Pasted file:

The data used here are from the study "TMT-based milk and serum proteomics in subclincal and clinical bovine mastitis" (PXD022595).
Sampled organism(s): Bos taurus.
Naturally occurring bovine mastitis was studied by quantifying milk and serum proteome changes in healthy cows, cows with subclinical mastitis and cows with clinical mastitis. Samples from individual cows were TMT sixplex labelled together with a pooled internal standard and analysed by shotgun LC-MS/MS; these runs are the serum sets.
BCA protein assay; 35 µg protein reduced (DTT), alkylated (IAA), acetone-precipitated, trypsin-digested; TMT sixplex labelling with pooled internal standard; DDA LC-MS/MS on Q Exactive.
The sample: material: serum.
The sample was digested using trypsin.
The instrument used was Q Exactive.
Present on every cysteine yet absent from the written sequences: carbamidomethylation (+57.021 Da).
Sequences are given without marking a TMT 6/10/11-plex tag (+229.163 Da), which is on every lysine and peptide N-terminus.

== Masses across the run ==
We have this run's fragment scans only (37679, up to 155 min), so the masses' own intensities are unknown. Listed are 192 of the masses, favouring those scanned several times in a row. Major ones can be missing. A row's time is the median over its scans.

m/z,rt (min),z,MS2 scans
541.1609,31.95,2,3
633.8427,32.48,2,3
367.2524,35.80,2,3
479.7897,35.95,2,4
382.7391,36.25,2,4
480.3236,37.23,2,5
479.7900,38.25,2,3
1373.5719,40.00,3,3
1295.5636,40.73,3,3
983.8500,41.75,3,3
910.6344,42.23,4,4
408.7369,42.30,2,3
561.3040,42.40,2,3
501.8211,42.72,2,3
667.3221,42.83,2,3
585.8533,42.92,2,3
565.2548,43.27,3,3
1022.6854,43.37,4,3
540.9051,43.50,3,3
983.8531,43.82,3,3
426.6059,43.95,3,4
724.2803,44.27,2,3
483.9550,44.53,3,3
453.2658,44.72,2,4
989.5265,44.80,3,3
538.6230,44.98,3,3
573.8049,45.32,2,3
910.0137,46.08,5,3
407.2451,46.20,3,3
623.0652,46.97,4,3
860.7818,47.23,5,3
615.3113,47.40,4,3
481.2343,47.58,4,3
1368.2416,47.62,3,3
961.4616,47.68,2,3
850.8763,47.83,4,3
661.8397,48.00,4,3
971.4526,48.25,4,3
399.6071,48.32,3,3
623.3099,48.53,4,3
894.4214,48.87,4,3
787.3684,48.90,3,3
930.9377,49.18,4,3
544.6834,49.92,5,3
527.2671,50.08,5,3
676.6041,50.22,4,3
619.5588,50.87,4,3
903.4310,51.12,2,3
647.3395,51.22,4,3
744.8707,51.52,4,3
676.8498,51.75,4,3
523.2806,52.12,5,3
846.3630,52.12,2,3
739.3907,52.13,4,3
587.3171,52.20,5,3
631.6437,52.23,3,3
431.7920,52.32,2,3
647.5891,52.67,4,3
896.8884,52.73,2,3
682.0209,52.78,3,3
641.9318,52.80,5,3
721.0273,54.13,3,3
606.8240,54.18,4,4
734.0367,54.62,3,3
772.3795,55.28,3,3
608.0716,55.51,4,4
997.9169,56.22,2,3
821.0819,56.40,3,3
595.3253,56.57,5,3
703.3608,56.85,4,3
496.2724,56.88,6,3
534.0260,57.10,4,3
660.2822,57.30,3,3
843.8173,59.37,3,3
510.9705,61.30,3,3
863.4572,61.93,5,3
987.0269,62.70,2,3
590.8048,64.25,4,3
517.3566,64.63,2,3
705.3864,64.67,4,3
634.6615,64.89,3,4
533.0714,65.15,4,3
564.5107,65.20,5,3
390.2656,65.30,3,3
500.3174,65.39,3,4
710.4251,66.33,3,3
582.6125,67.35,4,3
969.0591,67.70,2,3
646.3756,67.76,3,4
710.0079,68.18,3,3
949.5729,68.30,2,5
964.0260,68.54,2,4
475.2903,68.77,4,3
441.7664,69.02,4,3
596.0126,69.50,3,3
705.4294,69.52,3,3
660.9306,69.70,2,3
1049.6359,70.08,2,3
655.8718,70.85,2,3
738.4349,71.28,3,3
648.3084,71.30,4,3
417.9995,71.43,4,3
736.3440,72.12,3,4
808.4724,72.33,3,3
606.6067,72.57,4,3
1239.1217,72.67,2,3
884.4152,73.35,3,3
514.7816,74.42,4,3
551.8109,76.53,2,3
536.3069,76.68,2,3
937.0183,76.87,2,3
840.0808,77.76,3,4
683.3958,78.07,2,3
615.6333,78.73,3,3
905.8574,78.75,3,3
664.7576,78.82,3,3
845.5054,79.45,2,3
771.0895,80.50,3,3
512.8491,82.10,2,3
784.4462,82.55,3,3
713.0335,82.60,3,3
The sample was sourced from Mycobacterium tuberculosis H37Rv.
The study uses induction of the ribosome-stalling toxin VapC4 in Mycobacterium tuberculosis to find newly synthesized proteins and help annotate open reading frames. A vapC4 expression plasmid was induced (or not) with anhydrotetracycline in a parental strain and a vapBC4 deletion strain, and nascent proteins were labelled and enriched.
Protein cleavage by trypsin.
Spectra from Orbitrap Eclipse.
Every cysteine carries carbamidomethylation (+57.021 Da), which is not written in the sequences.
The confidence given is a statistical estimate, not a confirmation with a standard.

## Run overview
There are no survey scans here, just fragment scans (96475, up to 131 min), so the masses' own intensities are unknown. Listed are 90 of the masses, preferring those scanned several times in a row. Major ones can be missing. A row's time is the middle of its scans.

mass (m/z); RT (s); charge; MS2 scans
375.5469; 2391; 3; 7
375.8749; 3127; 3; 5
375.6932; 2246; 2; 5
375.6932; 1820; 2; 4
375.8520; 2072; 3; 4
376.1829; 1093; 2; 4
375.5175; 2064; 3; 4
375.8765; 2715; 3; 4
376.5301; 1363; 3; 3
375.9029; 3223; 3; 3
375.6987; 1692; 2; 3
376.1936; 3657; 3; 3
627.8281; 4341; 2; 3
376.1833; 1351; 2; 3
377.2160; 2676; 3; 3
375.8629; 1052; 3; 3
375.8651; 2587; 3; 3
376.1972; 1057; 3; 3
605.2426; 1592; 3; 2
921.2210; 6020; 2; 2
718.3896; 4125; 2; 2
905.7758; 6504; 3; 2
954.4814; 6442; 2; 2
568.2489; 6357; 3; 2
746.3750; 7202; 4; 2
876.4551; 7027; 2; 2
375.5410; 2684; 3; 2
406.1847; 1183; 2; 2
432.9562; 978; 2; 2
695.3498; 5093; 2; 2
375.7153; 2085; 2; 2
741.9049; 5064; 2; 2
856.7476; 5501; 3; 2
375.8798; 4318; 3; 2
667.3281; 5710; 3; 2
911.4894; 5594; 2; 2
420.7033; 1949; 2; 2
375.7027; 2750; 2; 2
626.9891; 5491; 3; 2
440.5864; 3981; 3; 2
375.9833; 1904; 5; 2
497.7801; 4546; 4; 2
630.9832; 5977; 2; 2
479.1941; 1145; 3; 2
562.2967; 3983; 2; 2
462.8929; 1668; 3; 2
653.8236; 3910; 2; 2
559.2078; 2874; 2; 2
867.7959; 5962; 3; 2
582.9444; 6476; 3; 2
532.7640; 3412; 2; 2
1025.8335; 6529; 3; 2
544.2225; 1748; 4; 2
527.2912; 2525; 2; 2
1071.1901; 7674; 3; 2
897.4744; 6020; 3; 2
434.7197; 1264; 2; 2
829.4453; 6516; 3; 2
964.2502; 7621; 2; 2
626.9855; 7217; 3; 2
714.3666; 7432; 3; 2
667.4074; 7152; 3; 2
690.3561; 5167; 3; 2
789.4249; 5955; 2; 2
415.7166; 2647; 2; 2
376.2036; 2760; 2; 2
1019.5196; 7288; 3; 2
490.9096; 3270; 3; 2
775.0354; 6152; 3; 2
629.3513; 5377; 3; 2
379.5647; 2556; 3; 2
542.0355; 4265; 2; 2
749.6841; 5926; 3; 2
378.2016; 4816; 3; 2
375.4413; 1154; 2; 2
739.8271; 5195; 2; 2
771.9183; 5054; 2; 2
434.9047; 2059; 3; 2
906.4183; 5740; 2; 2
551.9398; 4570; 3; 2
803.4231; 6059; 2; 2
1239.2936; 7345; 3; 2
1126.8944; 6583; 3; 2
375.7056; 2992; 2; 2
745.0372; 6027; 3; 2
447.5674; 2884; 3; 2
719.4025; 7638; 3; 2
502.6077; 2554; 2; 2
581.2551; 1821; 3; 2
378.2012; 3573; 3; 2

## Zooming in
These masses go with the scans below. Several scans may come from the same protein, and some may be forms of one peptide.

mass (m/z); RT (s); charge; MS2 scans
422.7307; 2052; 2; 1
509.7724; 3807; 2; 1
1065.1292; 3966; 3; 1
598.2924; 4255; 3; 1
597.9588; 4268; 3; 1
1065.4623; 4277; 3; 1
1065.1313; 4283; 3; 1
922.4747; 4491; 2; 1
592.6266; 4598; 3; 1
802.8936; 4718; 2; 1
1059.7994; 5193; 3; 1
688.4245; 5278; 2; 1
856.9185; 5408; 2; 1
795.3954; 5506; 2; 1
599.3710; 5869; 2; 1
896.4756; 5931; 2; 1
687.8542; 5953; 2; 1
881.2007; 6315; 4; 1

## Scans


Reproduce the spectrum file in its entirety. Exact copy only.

The data used here are from the study "TMT-based milk and serum proteomics in subclincal and clinical bovine mastitis" (PXD022595).
Sampled organism(s): Bos taurus.
Naturally occurring bovine mastitis was studied by quantifying milk and serum proteome changes in healthy cows, cows with subclinical mastitis and cows with clinical mastitis. Samples from individual cows were TMT sixplex labelled together with a pooled internal standard and analysed by shotgun LC-MS/MS; these runs are the serum sets.
BCA protein assay; 35 µg protein reduced (DTT), alkylated (IAA), acetone-precipitated, trypsin-digested; TMT sixplex labelling with pooled internal standard; DDA LC-MS/MS on Q Exactive.
The sample: material: serum.
The sample was digested using trypsin.
The instrument used was Q Exactive.
Present on every cysteine yet absent from the written sequences: carbamidomethylation (+57.021 Da).
Sequences are given without marking a TMT 6/10/11-plex tag (+229.163 Da), which is on every lysine and peptide N-terminus.

== Masses across the run ==
We have this run's fragment scans only (37679, up to 155 min), so the masses' own intensities are unknown. Listed are 192 of the masses, favouring those scanned several times in a row. Major ones can be missing. A row's time is the median over its scans.

m/z,rt (min),z,MS2 scans
541.1609,31.95,2,3
633.8427,32.48,2,3
367.2524,35.80,2,3
479.7897,35.95,2,4
382.7391,36.25,2,4
480.3236,37.23,2,5
479.7900,38.25,2,3
1373.5719,40.00,3,3
1295.5636,40.73,3,3
983.8500,41.75,3,3
910.6344,42.23,4,4
408.7369,42.30,2,3
561.3040,42.40,2,3
501.8211,42.72,2,3
667.3221,42.83,2,3
585.8533,42.92,2,3
565.2548,43.27,3,3
1022.6854,43.37,4,3
540.9051,43.50,3,3
983.8531,43.82,3,3
426.6059,43.95,3,4
724.2803,44.27,2,3
483.9550,44.53,3,3
453.2658,44.72,2,4
989.5265,44.80,3,3
538.6230,44.98,3,3
573.8049,45.32,2,3
910.0137,46.08,5,3
407.2451,46.20,3,3
623.0652,46.97,4,3
860.7818,47.23,5,3
615.3113,47.40,4,3
481.2343,47.58,4,3
1368.2416,47.62,3,3
961.4616,47.68,2,3
850.8763,47.83,4,3
661.8397,48.00,4,3
971.4526,48.25,4,3
399.6071,48.32,3,3
623.3099,48.53,4,3
894.4214,48.87,4,3
787.3684,48.90,3,3
930.9377,49.18,4,3
544.6834,49.92,5,3
527.2671,50.08,5,3
676.6041,50.22,4,3
619.5588,50.87,4,3
903.4310,51.12,2,3
647.3395,51.22,4,3
744.8707,51.52,4,3
676.8498,51.75,4,3
523.2806,52.12,5,3
846.3630,52.12,2,3
739.3907,52.13,4,3
587.3171,52.20,5,3
631.6437,52.23,3,3
431.7920,52.32,2,3
647.5891,52.67,4,3
896.8884,52.73,2,3
682.0209,52.78,3,3
641.9318,52.80,5,3
721.0273,54.13,3,3
606.8240,54.18,4,4
734.0367,54.62,3,3
772.3795,55.28,3,3
608.0716,55.51,4,4
997.9169,56.22,2,3
821.0819,56.40,3,3
595.3253,56.57,5,3
703.3608,56.85,4,3
496.2724,56.88,6,3
534.0260,57.10,4,3
660.2822,57.30,3,3
843.8173,59.37,3,3
510.9705,61.30,3,3
863.4572,61.93,5,3
987.0269,62.70,2,3
590.8048,64.25,4,3
517.3566,64.63,2,3
705.3864,64.67,4,3
634.6615,64.89,3,4
533.0714,65.15,4,3
564.5107,65.20,5,3
390.2656,65.30,3,3
500.3174,65.39,3,4
710.4251,66.33,3,3
582.6125,67.35,4,3
969.0591,67.70,2,3
646.3756,67.76,3,4
710.0079,68.18,3,3
949.5729,68.30,2,5
964.0260,68.54,2,4
475.2903,68.77,4,3
441.7664,69.02,4,3
596.0126,69.50,3,3
705.4294,69.52,3,3
660.9306,69.70,2,3
1049.6359,70.08,2,3
655.8718,70.85,2,3
738.4349,71.28,3,3
648.3084,71.30,4,3
417.9995,71.43,4,3
736.3440,72.12,3,4
808.4724,72.33,3,3
606.6067,72.57,4,3
1239.1217,72.67,2,3
884.4152,73.35,3,3
514.7816,74.42,4,3
551.8109,76.53,2,3
536.3069,76.68,2,3
937.0183,76.87,2,3
840.0808,77.76,3,4
683.3958,78.07,2,3
615.6333,78.73,3,3
905.8574,78.75,3,3
664.7576,78.82,3,3
845.5054,79.45,2,3
771.0895,80.50,3,3
512.8491,82.10,2,3
784.4462,82.55,3,3
713.0335,82.60,3,3
The sample was sourced from Mycobacterium tuberculosis H37Rv.
The study uses induction of the ribosome-stalling toxin VapC4 in Mycobacterium tuberculosis to find newly synthesized proteins and help annotate open reading frames. A vapC4 expression plasmid was induced (or not) with anhydrotetracycline in a parental strain and a vapBC4 deletion strain, and nascent proteins were labelled and enriched.
Protein cleavage by trypsin.
Spectra from Orbitrap Eclipse.
Every cysteine carries carbamidomethylation (+57.021 Da), which is not written in the sequences.
The confidence given is a statistical estimate, not a confirmation with a standard.

## Run overview
There are no survey scans here, just fragment scans (96475, up to 131 min), so the masses' own intensities are unknown. Listed are 90 of the masses, preferring those scanned several times in a row. Major ones can be missing. A row's time is the middle of its scans.

mass (m/z); RT (s); charge; MS2 scans
375.5469; 2391; 3; 7
375.8749; 3127; 3; 5
375.6932; 2246; 2; 5
375.6932; 1820; 2; 4
375.8520; 2072; 3; 4
376.1829; 1093; 2; 4
375.5175; 2064; 3; 4
375.8765; 2715; 3; 4
376.5301; 1363; 3; 3
375.9029; 3223; 3; 3
375.6987; 1692; 2; 3
376.1936; 3657; 3; 3
627.8281; 4341; 2; 3
376.1833; 1351; 2; 3
377.2160; 2676; 3; 3
375.8629; 1052; 3; 3
375.8651; 2587; 3; 3
376.1972; 1057; 3; 3
605.2426; 1592; 3; 2
921.2210; 6020; 2; 2
718.3896; 4125; 2; 2
905.7758; 6504; 3; 2
954.4814; 6442; 2; 2
568.2489; 6357; 3; 2
746.3750; 7202; 4; 2
876.4551; 7027; 2; 2
375.5410; 2684; 3; 2
406.1847; 1183; 2; 2
432.9562; 978; 2; 2
695.3498; 5093; 2; 2
375.7153; 2085; 2; 2
741.9049; 5064; 2; 2
856.7476; 5501; 3; 2
375.8798; 4318; 3; 2
667.3281; 5710; 3; 2
911.4894; 5594; 2; 2
420.7033; 1949; 2; 2
375.7027; 2750; 2; 2
626.9891; 5491; 3; 2
440.5864; 3981; 3; 2
375.9833; 1904; 5; 2
497.7801; 4546; 4; 2
630.9832; 5977; 2; 2
479.1941; 1145; 3; 2
562.2967; 3983; 2; 2
462.8929; 1668; 3; 2
653.8236; 3910; 2; 2
559.2078; 2874; 2; 2
867.7959; 5962; 3; 2
582.9444; 6476; 3; 2
532.7640; 3412; 2; 2
1025.8335; 6529; 3; 2
544.2225; 1748; 4; 2
527.2912; 2525; 2; 2
1071.1901; 7674; 3; 2
897.4744; 6020; 3; 2
434.7197; 1264; 2; 2
829.4453; 6516; 3; 2
964.2502; 7621; 2; 2
626.9855; 7217; 3; 2
714.3666; 7432; 3; 2
667.4074; 7152; 3; 2
690.3561; 5167; 3; 2
789.4249; 5955; 2; 2
415.7166; 2647; 2; 2
376.2036; 2760; 2; 2
1019.5196; 7288; 3; 2
490.9096; 3270; 3; 2
775.0354; 6152; 3; 2
629.3513; 5377; 3; 2
379.5647; 2556; 3; 2
542.0355; 4265; 2; 2
749.6841; 5926; 3; 2
378.2016; 4816; 3; 2
375.4413; 1154; 2; 2
739.8271; 5195; 2; 2
771.9183; 5054; 2; 2
434.9047; 2059; 3; 2
906.4183; 5740; 2; 2
551.9398; 4570; 3; 2
803.4231; 6059; 2; 2
1239.2936; 7345; 3; 2
1126.8944; 6583; 3; 2
375.7056; 2992; 2; 2
745.0372; 6027; 3; 2
447.5674; 2884; 3; 2
719.4025; 7638; 3; 2
502.6077; 2554; 2; 2
581.2551; 1821; 3; 2
378.2012; 3573; 3; 2

## Zooming in
These masses go with the scans below. Several scans may come from the same protein, and some may be forms of one peptide.

mass (m/z); RT (s); charge; MS2 scans
422.7307; 2052; 2; 1
509.7724; 3807; 2; 1
1065.1292; 3966; 3; 1
598.2924; 4255; 3; 1
597.9588; 4268; 3; 1
1065.4623; 4277; 3; 1
1065.1313; 4283; 3; 1
922.4747; 4491; 2; 1
592.6266; 4598; 3; 1
802.8936; 4718; 2; 1
1059.7994; 5193; 3; 1
688.4245; 5278; 2; 1
856.9185; 5408; 2; 1
795.3954; 5506; 2; 1
599.3710; 5869; 2; 1
896.4756; 5931; 2; 1
687.8542; 5953; 2; 1
881.2007; 6315; 4; 1

## Scans